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Dorothy Day at the 1976 Eucharistic Congress: Work for peace, not war.

A future saint of solidarity speaks from the afterlife on the conundrums of U.S. Catholicism and a pathway toward Eucharistic peace.

Thousands gather at John F. Kennedy Stadium in Philadelphia for the 41st International Eucharistic Congress. (Catholic Historical Research Center of the Archdiocese of Philadelphia)

In her last public appearance before her death, Servant of God Dorothy Day, the cofounder of the Catholic Worker Movement and newspaper, spoke in 1976 at the 41st International Eucharistic Congress in Philadelphia, where she was her quintessential self—railing against violent complicity among U.S. Catholics, the ills of the American war machine, and the failure to love one's neighbor.

As we approach this summer’s 10th National Eucharistic Congress in Indianapolis—where Day’s granddaughter has reportedly been denied an invitation to speak, though a retired military general will—Day’s words are perhaps especially poignant to remember. They are reprinted here in their entirety and have been edited for style and clarity.

I suppose I am asked to contribute my thoughts on this subject because I am associated, in the minds of those who know The Catholic Worker, with breadlines, with hungry men and women, and all the destitute in our big cities where we have Catholic Worker Houses.

Long before our work started—I mean the work of publishing a paper, The Catholic Worker, and trying to literally do as Jesus said, “Feed the hungry,” I attended a Eucharistic celebration on the Lower East Side of New York. On Corpus Christi Day every year, the Italians had processions on the Lower East Side. Streets were decorated as for a festa, altars were set up every few blocks, Benediction was given after holding up the Blessed Sacrament to the people. Instead of banners, colorful bedspreads of every color—red, cerise, blue, green, purple, and gold—hung from the windows of the crowded tenements. The streets teemed with people; pushcarts sold delicacies—there was an abundance of food for body and soul.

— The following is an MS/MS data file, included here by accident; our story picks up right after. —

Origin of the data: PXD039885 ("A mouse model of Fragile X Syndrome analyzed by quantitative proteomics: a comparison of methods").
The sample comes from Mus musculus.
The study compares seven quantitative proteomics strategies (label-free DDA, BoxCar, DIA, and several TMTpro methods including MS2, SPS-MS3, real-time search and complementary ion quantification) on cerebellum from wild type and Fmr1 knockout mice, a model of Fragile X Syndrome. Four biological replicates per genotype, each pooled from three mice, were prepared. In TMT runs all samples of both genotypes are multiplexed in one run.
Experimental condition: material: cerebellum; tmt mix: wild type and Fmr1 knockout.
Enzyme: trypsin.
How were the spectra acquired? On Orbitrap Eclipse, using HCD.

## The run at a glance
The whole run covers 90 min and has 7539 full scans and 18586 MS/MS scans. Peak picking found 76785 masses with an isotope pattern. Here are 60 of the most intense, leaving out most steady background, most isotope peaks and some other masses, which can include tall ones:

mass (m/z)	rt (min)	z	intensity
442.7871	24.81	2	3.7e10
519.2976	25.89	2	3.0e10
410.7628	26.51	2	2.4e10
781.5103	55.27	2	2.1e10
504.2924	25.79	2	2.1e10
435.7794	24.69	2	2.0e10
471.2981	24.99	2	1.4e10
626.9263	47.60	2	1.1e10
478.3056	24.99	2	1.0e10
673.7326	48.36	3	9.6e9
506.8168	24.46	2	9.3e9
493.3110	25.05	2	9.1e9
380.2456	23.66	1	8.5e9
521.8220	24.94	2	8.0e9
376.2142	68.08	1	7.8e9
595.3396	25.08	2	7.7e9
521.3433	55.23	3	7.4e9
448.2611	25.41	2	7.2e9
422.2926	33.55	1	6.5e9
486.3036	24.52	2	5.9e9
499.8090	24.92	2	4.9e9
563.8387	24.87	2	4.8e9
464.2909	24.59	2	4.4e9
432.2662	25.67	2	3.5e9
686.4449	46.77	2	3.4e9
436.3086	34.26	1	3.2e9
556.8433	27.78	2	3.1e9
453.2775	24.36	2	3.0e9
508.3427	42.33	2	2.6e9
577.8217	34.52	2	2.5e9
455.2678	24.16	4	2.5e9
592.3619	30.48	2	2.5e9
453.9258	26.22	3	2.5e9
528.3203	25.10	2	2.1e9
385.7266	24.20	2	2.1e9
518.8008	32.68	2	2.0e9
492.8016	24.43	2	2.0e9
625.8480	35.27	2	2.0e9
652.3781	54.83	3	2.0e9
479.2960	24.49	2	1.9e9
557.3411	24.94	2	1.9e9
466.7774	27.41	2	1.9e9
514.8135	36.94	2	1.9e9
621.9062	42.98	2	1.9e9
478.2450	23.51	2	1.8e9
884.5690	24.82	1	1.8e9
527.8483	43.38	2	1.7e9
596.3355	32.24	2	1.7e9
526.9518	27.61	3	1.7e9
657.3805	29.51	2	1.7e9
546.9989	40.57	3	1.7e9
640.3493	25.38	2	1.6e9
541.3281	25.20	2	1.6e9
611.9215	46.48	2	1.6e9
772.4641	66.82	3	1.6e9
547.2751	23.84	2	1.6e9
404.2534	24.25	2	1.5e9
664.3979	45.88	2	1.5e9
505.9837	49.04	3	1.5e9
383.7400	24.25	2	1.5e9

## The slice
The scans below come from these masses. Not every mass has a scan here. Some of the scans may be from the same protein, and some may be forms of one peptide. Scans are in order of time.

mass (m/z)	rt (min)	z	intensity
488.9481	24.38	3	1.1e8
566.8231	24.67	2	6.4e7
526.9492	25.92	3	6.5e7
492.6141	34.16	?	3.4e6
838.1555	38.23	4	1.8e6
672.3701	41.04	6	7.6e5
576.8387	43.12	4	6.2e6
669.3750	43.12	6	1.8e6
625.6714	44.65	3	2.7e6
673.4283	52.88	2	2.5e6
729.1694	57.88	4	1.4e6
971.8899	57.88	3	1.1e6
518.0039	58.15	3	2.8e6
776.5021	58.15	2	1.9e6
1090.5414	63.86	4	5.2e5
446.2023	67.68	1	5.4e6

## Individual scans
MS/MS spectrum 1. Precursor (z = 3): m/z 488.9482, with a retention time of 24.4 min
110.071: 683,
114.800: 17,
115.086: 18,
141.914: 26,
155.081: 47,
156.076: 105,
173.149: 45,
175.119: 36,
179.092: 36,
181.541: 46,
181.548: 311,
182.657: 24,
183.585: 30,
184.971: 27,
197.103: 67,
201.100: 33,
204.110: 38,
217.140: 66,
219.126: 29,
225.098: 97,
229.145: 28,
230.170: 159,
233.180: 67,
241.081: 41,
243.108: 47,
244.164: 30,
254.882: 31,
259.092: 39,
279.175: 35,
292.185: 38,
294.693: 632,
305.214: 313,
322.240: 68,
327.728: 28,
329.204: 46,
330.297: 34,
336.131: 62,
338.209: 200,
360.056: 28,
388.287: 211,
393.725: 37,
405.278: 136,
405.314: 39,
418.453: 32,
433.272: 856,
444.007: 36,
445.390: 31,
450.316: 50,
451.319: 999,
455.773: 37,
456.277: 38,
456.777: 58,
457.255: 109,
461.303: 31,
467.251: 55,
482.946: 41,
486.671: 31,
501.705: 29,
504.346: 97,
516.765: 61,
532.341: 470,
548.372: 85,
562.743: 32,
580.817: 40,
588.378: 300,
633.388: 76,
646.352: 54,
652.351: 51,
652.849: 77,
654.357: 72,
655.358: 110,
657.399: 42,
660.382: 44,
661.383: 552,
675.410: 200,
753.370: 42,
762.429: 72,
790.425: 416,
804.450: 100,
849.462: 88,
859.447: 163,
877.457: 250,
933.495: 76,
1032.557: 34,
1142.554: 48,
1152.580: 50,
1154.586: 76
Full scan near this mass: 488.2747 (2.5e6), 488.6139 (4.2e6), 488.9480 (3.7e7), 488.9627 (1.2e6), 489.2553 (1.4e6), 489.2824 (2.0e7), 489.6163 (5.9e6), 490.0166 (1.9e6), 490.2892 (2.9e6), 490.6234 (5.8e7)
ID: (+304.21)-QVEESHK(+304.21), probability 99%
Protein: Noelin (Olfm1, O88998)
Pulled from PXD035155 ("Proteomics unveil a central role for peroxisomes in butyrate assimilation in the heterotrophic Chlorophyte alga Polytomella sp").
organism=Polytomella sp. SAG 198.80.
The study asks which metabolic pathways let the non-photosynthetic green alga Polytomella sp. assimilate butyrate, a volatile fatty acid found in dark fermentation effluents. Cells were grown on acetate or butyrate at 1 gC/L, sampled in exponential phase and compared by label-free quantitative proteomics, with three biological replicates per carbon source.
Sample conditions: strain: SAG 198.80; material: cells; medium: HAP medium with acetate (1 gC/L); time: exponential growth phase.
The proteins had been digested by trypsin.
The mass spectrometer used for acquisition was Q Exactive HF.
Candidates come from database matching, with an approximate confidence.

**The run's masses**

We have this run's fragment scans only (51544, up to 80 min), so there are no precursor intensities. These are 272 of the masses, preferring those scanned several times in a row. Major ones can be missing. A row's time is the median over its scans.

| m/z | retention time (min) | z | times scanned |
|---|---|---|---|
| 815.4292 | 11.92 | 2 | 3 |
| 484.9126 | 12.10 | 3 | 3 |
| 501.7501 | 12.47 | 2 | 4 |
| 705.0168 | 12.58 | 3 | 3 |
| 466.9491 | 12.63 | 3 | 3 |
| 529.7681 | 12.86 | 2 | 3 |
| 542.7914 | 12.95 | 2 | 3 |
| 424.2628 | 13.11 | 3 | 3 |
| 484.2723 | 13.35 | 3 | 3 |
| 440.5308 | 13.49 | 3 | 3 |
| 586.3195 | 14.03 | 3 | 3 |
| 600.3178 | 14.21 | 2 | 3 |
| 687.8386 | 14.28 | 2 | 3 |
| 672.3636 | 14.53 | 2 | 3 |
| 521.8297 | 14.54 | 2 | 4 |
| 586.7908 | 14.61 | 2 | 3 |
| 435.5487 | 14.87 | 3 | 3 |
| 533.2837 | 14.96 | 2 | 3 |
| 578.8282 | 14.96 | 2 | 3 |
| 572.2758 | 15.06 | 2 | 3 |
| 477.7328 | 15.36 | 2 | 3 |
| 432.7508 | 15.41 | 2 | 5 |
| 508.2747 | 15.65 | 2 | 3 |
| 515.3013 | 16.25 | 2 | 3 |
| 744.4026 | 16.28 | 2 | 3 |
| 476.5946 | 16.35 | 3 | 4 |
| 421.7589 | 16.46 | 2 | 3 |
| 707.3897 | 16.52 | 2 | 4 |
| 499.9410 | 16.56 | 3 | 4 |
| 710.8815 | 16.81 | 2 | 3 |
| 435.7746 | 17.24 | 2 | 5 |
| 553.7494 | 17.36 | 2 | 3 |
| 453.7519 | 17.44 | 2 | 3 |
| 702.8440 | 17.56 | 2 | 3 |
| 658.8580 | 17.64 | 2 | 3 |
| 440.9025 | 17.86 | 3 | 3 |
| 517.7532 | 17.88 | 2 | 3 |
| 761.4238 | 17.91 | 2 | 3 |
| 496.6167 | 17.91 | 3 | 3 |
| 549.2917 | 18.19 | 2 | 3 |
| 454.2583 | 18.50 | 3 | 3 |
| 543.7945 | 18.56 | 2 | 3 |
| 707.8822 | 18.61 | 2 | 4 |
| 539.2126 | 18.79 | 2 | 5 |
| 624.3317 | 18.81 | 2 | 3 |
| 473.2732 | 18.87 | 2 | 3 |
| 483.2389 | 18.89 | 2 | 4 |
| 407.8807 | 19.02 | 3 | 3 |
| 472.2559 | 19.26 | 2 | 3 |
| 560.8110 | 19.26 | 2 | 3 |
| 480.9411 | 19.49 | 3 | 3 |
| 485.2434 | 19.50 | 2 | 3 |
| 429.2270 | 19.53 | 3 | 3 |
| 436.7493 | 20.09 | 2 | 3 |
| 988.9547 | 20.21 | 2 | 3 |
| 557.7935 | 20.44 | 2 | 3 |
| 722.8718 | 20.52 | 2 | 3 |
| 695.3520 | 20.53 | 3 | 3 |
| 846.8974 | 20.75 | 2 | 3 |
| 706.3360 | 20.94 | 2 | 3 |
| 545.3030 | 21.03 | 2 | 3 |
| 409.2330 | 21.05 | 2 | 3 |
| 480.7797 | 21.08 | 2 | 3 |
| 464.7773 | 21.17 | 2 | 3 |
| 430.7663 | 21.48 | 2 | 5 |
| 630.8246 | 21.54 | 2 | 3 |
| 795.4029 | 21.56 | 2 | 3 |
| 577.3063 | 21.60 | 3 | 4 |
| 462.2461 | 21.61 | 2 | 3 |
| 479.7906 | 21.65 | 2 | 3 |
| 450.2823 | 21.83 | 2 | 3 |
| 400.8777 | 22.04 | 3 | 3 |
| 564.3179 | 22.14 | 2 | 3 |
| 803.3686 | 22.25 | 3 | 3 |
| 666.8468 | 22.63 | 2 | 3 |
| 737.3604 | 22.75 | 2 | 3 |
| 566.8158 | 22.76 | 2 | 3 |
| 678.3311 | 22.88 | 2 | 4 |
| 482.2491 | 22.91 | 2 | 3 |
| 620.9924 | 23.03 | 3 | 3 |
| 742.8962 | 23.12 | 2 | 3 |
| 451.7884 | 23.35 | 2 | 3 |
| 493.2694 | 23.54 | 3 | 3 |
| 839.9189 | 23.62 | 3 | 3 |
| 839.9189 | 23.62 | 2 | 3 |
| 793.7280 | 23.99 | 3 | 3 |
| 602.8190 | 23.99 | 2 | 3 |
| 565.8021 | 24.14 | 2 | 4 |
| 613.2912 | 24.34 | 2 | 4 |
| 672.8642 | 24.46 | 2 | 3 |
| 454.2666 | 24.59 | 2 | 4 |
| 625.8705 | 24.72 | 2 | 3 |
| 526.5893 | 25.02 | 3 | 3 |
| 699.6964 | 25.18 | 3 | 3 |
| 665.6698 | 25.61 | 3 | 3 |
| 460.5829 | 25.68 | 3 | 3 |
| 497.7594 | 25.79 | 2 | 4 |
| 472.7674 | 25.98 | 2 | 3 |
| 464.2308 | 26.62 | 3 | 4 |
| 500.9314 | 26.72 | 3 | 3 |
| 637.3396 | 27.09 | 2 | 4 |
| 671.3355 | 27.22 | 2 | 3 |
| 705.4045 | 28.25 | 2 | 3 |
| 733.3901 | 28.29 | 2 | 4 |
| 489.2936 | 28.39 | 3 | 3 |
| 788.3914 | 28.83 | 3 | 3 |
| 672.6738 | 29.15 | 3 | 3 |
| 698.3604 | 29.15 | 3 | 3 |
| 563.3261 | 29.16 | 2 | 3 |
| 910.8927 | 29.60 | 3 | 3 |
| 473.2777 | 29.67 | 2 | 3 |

The Catholic Worker daily soup line is also a celebration (of a kind). Our storefronts are homelike places, banners and pictures abound: St. Joseph, and Our Lady of Guadalupe, Protectress of Cesar Chavez and the Farm Workers (who, though the harvesters of food, do not earn enough to feed their families adequately).

Two blocks away from St. Joseph House is the Municipal Lodging House, where about a thousand men, three times a day, are fed. Many of those same men come to us in their hungers, which bread alone (or even the best meal) does not satisfy. They come to us for human warmth—to satisfy another kind of hunger.

I think we all share in Sister Angelita’s expressed wish that, by what we say in this session, all of us here will grow in “their faith in, love for, and commitment to Jesus in the Eucharist, according to the purposes of this Congress.”

But I would like to stress my own experience again. My conversion began many years ago, at a time when the material world around me began to speak in my heart of the love of God. There is a beautiful passage in St. Augustine, whose “Confessions” I read at this time.

“What is it I love when I love Thee,” it begins, and goes on to list all the material beauty and enjoyment to be found in the life of the senses. The sea, which surrounded us, rather, it was a bay leading out to sea, provided food, fish, and shellfish in abundance, even the seaweeds, which a Japanese friend told me were part of the food of her people. Our garden grew vegetables; the fields, berries; the trees, fruits. Everything spoke to me of a Creator who satisfied all our hungers.